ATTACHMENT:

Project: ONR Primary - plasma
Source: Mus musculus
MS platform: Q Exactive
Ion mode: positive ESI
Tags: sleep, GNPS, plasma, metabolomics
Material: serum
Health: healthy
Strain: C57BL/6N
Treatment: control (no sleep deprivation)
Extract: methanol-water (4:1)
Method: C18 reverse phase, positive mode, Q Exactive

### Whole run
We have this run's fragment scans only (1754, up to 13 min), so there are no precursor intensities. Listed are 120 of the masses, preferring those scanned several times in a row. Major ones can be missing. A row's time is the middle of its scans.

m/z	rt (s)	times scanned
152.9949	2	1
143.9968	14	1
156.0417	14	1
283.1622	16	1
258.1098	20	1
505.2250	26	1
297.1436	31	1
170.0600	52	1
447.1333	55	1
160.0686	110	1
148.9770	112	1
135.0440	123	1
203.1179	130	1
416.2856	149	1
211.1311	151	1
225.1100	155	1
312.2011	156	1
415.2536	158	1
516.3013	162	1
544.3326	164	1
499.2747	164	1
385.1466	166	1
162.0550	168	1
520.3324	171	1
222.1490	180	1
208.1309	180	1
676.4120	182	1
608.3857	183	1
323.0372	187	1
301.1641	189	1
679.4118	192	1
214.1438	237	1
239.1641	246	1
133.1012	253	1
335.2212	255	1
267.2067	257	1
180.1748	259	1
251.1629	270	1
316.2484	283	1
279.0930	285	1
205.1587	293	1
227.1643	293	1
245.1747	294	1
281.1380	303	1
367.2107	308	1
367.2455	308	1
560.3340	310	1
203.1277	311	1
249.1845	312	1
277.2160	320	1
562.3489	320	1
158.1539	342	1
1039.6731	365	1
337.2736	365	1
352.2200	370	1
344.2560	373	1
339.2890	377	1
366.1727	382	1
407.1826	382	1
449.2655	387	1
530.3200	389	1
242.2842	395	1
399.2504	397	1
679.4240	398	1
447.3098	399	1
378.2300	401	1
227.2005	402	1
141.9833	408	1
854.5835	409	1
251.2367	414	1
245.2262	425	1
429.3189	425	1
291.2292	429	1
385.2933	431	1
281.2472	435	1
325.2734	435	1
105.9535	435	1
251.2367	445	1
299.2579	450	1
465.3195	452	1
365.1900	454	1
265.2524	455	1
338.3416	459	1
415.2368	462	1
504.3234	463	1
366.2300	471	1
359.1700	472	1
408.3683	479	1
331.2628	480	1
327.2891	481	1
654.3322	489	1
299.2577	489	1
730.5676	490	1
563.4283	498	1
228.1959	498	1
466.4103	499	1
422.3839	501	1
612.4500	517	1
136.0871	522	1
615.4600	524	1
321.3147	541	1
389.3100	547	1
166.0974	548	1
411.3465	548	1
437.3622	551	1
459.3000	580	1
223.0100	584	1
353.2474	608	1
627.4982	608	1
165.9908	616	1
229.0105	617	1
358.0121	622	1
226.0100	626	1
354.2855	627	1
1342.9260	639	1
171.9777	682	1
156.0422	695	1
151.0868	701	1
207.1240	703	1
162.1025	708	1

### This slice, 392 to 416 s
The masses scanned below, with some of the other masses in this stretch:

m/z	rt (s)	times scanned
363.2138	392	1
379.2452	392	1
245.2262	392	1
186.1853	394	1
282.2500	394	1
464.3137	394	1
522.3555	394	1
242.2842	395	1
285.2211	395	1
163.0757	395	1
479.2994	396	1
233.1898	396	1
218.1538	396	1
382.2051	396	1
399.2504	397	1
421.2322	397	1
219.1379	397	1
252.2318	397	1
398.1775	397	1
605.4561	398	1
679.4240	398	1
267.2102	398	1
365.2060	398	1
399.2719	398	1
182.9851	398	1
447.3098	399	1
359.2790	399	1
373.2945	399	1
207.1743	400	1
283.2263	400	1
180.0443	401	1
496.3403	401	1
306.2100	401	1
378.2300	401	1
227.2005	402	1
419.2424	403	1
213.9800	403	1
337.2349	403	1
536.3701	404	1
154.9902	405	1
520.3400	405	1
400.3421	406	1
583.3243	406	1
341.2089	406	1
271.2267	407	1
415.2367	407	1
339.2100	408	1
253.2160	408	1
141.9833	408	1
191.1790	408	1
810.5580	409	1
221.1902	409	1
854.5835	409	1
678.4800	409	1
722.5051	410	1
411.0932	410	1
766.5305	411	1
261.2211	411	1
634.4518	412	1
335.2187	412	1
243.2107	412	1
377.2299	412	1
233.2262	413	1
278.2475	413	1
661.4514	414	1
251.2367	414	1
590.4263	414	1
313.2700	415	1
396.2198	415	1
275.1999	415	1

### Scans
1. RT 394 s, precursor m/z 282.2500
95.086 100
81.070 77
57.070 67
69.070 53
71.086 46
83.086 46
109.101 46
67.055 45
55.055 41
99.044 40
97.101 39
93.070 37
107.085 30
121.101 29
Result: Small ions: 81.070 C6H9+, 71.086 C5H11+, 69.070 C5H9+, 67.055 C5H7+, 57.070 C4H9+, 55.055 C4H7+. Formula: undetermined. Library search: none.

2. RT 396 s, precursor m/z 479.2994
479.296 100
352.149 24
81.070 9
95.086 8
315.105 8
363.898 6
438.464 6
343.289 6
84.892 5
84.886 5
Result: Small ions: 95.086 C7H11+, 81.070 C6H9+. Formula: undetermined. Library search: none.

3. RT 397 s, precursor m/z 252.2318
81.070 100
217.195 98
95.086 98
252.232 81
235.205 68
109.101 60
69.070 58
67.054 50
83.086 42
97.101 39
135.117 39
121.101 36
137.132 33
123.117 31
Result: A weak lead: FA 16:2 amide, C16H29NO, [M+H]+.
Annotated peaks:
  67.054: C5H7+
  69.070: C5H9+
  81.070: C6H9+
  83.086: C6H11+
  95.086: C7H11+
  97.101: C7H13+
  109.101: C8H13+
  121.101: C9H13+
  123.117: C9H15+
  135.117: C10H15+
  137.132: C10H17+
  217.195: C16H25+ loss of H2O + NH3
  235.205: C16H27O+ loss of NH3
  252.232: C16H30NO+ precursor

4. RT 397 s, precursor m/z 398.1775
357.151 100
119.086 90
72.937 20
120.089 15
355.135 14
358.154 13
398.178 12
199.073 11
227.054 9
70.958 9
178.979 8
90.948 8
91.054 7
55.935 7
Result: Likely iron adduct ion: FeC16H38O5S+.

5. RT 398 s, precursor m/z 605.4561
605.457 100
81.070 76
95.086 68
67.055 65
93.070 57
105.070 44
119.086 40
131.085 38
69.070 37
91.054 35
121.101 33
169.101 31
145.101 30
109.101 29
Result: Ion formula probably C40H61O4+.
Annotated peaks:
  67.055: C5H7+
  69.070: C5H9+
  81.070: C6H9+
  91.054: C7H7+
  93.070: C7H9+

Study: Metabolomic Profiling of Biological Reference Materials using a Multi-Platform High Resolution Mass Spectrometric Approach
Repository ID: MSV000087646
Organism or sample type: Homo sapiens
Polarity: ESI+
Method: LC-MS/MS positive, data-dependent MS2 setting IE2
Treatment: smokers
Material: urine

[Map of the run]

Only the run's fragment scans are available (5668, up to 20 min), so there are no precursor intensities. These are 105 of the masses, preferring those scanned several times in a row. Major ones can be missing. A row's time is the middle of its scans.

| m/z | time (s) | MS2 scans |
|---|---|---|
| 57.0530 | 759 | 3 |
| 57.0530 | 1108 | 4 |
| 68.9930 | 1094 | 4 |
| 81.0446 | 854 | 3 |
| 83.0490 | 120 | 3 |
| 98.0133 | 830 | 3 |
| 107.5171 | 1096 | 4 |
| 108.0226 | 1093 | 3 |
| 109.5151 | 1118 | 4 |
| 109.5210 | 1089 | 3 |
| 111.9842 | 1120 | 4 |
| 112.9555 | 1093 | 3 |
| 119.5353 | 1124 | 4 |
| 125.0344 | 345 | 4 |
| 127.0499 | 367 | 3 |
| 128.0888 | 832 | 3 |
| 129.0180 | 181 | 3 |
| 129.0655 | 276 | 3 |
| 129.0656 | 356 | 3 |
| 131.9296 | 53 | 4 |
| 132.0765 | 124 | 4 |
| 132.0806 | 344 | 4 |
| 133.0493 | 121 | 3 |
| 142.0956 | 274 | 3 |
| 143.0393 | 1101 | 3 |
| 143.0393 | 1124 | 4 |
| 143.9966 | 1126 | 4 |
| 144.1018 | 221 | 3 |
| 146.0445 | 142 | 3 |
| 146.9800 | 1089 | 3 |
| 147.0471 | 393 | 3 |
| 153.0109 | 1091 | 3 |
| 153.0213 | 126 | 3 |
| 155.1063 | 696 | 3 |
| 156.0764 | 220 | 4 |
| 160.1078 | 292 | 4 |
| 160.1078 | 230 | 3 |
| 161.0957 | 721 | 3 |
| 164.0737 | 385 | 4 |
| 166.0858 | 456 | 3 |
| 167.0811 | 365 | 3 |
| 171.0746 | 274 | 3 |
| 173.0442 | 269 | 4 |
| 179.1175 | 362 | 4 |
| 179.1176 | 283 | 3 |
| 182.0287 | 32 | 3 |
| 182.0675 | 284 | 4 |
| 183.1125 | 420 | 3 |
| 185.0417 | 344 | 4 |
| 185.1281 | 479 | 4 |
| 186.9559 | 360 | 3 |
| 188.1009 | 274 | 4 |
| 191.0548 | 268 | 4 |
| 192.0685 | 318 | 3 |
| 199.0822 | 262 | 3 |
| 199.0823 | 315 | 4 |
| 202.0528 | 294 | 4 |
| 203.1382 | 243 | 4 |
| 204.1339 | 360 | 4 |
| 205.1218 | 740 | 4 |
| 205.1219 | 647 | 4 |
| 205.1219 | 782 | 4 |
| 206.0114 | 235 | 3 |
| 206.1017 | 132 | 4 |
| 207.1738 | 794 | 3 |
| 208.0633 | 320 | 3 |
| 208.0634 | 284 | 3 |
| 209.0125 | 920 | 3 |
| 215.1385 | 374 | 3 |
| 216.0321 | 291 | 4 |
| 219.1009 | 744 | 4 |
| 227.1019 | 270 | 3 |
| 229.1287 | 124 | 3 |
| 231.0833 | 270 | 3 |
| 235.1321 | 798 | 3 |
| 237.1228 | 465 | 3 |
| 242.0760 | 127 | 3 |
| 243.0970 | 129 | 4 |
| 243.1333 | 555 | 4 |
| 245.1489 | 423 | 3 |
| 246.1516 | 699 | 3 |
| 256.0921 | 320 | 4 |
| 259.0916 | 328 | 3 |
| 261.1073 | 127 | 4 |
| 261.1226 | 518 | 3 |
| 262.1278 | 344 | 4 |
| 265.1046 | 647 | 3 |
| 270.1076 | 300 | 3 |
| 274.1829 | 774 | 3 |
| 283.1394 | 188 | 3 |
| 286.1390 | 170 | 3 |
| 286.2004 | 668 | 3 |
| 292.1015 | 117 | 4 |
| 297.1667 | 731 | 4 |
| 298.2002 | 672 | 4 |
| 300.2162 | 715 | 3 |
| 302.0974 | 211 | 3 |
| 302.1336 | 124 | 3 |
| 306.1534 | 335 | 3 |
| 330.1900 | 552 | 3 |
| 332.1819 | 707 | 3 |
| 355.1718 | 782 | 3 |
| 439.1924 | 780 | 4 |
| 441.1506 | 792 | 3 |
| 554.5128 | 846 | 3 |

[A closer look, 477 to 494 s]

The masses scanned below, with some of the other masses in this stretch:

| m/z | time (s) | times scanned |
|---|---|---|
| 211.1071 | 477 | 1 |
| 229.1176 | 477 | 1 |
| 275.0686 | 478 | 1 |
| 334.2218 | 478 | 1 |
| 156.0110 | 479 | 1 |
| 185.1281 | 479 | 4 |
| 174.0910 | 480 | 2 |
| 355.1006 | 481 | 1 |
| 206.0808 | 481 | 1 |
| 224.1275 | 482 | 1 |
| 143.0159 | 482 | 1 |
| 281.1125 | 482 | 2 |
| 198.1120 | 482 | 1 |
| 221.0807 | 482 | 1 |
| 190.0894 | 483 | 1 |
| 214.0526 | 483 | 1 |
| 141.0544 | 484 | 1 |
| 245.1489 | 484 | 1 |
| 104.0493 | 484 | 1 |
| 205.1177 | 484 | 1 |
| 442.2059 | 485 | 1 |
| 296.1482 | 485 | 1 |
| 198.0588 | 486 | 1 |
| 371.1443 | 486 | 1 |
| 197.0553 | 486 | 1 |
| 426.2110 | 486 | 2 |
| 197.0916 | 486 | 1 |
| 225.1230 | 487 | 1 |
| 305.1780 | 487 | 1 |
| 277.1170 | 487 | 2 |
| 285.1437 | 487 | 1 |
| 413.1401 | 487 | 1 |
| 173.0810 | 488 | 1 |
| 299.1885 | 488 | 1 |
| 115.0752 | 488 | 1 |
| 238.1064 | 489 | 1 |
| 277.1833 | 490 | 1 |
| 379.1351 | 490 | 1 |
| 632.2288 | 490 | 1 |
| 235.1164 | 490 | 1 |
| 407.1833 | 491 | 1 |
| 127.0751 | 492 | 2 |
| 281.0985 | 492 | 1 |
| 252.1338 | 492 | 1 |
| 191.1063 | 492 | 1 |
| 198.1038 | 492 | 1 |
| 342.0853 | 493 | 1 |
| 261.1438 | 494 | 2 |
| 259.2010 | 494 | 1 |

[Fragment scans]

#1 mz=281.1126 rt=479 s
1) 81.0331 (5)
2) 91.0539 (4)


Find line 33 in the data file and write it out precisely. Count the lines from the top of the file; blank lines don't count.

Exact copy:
516.3013	162	1